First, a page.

Many Irish names are English translations of Gaelic names. The name Scalon was a translation of the Gaelic name O Scolaidhe, which means student.
from very early times.
This web page shows only a small excerpt of our Scalon research.Another 149 words (11 lines of text) covering the years 117 and 1172 are included under the topic Early Scalon History in all our PDF Extended History products and printed products wherever possible.
The recording of names in Ireland
in the Middle Ages was an inconsistent endeavor at best due to competing dialects and languages, and the general illiteracy of the population. Research into the name Scalon revealed many spelling variations
, including Scully, Scally, O'Scully and others.
Many Irish families
did not fare so well within the English-ruled Ireland
. Besides racial and religious discrimination, many families were renting out small tracts of farmland from absentee landowners at often unreasonable rates. Beginning in the late 18th century, moderately well off Irish families
decided to emigrate to British North America or the United States in order to own their own plot of land. A radical change occurred in the 1840s, however, with the Great Potato Famine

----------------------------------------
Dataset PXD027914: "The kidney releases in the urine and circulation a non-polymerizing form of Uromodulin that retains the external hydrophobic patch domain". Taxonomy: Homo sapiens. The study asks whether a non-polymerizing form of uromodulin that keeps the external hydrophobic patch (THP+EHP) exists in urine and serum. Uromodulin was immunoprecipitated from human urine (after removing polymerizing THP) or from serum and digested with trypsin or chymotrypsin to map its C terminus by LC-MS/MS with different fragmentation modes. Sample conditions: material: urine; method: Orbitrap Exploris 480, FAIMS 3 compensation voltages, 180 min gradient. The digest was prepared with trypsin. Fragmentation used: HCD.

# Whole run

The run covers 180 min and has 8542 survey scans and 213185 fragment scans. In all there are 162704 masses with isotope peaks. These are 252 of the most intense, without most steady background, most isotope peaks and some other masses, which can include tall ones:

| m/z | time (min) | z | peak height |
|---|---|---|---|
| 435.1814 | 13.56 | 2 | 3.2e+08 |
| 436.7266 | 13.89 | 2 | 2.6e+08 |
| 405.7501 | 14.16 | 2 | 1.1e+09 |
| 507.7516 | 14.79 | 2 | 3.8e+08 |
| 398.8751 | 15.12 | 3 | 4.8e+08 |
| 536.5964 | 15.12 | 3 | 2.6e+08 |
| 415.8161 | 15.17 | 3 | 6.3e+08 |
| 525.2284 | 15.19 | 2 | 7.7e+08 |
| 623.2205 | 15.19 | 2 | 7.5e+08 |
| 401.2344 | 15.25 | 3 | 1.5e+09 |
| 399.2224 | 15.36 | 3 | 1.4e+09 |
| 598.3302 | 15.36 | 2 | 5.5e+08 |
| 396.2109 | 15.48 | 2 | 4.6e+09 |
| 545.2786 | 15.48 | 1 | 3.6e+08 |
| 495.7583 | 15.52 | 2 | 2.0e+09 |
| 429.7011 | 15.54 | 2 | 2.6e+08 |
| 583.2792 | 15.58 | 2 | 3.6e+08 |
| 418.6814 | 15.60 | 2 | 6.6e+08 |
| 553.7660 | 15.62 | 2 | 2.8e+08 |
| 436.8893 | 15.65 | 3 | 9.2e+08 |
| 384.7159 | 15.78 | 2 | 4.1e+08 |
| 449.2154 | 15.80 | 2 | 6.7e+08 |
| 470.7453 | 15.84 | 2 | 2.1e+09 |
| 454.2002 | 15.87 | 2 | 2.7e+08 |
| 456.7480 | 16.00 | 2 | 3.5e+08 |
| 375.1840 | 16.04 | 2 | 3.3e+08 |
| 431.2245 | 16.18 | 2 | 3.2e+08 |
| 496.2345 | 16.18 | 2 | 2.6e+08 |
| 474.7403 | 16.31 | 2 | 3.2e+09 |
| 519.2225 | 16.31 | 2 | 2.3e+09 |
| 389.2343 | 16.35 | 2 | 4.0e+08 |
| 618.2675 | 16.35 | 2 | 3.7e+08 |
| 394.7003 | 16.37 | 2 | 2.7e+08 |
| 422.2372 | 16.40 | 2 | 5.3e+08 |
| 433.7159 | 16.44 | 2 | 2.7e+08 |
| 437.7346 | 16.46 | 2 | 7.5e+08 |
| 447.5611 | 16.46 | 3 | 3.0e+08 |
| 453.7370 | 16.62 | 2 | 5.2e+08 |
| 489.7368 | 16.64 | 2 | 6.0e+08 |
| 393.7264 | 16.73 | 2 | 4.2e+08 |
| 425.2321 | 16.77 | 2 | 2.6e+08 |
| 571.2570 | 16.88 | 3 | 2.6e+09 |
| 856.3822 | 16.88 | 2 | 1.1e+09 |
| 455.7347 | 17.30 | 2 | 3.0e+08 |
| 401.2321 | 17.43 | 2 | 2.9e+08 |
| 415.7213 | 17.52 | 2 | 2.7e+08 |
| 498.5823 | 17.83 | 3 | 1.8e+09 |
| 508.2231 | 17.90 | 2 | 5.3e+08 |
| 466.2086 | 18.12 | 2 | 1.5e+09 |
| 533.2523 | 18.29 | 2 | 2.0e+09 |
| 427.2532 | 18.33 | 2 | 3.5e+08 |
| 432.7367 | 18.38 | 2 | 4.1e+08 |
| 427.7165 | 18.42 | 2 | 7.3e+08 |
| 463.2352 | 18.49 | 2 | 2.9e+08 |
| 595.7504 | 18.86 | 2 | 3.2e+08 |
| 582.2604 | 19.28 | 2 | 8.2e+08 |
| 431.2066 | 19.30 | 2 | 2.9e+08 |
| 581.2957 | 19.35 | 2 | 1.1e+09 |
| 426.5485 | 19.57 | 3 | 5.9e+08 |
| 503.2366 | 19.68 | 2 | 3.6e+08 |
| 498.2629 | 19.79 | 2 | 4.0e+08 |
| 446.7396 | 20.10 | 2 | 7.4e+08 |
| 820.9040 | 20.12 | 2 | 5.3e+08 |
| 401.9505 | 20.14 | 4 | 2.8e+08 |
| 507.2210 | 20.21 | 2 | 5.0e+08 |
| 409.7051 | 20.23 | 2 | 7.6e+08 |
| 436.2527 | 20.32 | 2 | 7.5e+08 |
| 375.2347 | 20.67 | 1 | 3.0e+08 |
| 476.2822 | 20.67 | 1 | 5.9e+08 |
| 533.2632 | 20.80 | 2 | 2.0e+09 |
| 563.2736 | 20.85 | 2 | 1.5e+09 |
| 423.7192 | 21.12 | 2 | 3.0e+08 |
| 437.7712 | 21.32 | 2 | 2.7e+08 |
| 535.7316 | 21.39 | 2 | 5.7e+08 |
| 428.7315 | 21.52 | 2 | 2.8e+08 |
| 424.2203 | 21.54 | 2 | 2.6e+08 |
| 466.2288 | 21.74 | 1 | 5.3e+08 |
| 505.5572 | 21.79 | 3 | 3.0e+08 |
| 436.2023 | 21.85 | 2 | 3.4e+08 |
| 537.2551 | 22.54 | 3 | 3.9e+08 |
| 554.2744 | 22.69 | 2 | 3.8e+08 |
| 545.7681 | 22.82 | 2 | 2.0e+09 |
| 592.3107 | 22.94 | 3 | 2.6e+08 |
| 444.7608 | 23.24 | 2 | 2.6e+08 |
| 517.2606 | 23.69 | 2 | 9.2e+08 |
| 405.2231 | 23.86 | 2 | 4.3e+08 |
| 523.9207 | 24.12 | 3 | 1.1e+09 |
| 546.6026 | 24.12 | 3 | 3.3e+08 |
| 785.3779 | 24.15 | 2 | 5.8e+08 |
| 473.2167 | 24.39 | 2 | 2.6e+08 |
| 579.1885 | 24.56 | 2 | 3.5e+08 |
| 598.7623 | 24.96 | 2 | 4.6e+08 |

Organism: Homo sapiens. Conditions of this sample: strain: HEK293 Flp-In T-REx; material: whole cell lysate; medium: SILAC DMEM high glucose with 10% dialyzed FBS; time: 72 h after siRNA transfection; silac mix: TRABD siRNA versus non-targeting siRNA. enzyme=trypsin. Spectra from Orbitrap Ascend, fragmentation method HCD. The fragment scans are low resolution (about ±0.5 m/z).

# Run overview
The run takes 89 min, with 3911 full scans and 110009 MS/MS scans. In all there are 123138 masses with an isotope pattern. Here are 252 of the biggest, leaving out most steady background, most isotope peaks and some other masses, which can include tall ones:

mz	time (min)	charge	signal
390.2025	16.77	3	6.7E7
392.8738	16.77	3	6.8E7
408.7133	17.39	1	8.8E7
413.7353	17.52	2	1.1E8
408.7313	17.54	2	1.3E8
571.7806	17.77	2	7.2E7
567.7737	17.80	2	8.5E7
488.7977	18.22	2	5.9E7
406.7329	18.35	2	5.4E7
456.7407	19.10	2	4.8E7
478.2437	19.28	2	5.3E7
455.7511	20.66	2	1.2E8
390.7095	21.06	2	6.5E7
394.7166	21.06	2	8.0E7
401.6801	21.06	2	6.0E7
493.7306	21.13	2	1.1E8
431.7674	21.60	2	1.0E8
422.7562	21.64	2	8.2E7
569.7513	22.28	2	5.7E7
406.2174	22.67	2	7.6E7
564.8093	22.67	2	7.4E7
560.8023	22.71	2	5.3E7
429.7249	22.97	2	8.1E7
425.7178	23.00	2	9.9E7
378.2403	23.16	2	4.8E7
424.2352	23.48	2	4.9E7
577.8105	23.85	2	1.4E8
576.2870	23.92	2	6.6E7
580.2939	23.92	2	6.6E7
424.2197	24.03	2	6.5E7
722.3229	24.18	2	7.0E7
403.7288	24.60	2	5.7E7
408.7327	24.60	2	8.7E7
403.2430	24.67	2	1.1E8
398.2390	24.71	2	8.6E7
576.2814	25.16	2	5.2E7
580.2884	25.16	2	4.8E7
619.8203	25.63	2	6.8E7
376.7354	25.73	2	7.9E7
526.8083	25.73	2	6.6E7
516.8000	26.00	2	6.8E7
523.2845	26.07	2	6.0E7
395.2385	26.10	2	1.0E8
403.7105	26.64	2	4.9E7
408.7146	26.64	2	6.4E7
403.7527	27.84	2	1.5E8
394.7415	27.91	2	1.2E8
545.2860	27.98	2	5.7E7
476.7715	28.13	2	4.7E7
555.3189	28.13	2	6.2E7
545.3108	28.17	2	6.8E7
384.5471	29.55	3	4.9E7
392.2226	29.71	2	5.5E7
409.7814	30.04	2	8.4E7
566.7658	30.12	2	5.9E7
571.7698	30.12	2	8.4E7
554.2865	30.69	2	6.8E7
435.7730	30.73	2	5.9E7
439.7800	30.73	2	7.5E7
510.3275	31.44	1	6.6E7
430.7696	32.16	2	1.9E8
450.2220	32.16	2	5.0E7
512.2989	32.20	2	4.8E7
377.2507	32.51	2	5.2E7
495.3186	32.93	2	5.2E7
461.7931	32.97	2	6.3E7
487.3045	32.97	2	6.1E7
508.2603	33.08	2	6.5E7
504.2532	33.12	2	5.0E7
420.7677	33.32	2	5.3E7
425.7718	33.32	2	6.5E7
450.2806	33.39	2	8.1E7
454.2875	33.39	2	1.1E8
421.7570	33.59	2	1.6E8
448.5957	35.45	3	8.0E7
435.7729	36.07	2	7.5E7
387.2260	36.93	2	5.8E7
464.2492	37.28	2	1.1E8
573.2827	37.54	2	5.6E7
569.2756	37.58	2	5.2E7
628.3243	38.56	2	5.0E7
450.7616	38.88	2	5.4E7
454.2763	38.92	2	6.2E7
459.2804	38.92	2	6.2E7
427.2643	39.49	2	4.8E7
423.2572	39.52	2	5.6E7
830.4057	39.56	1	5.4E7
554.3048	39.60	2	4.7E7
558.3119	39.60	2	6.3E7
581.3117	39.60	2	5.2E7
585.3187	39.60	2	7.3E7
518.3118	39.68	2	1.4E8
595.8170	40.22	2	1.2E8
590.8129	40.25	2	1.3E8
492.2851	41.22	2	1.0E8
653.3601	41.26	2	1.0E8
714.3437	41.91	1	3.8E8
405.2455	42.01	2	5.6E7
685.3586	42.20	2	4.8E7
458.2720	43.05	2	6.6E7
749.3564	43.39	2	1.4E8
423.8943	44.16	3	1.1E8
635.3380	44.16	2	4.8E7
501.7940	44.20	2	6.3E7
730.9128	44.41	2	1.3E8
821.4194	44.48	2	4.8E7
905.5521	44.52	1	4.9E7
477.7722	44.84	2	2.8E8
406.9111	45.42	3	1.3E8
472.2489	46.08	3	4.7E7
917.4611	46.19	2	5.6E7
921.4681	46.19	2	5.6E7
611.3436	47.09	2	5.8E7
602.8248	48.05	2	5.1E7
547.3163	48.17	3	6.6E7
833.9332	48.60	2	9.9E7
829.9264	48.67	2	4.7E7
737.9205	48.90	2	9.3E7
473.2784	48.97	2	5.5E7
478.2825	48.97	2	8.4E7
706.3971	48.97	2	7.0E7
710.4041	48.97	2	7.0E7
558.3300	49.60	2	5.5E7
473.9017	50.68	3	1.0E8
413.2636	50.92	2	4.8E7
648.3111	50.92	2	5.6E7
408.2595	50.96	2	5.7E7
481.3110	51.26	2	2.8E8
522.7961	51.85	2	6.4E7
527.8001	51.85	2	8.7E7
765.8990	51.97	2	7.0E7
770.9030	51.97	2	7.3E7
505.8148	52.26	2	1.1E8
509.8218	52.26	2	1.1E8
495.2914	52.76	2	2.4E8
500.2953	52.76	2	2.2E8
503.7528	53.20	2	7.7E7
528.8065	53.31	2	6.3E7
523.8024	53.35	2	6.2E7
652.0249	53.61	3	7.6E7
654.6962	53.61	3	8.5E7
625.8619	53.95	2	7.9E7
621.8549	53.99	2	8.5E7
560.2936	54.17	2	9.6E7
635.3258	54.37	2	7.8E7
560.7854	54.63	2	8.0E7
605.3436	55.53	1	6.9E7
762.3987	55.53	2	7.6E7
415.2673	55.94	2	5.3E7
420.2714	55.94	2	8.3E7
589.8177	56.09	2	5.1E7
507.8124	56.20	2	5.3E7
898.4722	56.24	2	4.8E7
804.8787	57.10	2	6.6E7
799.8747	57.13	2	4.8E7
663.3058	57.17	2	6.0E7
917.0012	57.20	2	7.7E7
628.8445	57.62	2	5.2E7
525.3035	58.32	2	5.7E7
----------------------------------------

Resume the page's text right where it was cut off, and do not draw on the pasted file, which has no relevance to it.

of the 1840s. Up to this point, the island's population had been increasing rapidly and a steady demand over the years for grain crops had depleted soil. Two failed crops and one poor one caused widespread disease and starvation. Thousands boarded ships looking for opportunities elsewhere. North America welcomed them as a source of cheap labor required for the many industrial and infrastructure projects underway, and as a means to quickly occupy the western regions. Research into immigration and passenger ship lists indicates that people bearing the name Scalon were among the earliest settlers to arrive in North America: Peter, John, Martin and William Sculley all arrived in Philadelphia between 1840 and 1870; Ben, Edward, John, Joseph, Martin, Mathew, Michael, Owen, Patrick, Peter, Thomas, and William Scully all arrived in Philadelphia between 1800 and 1870..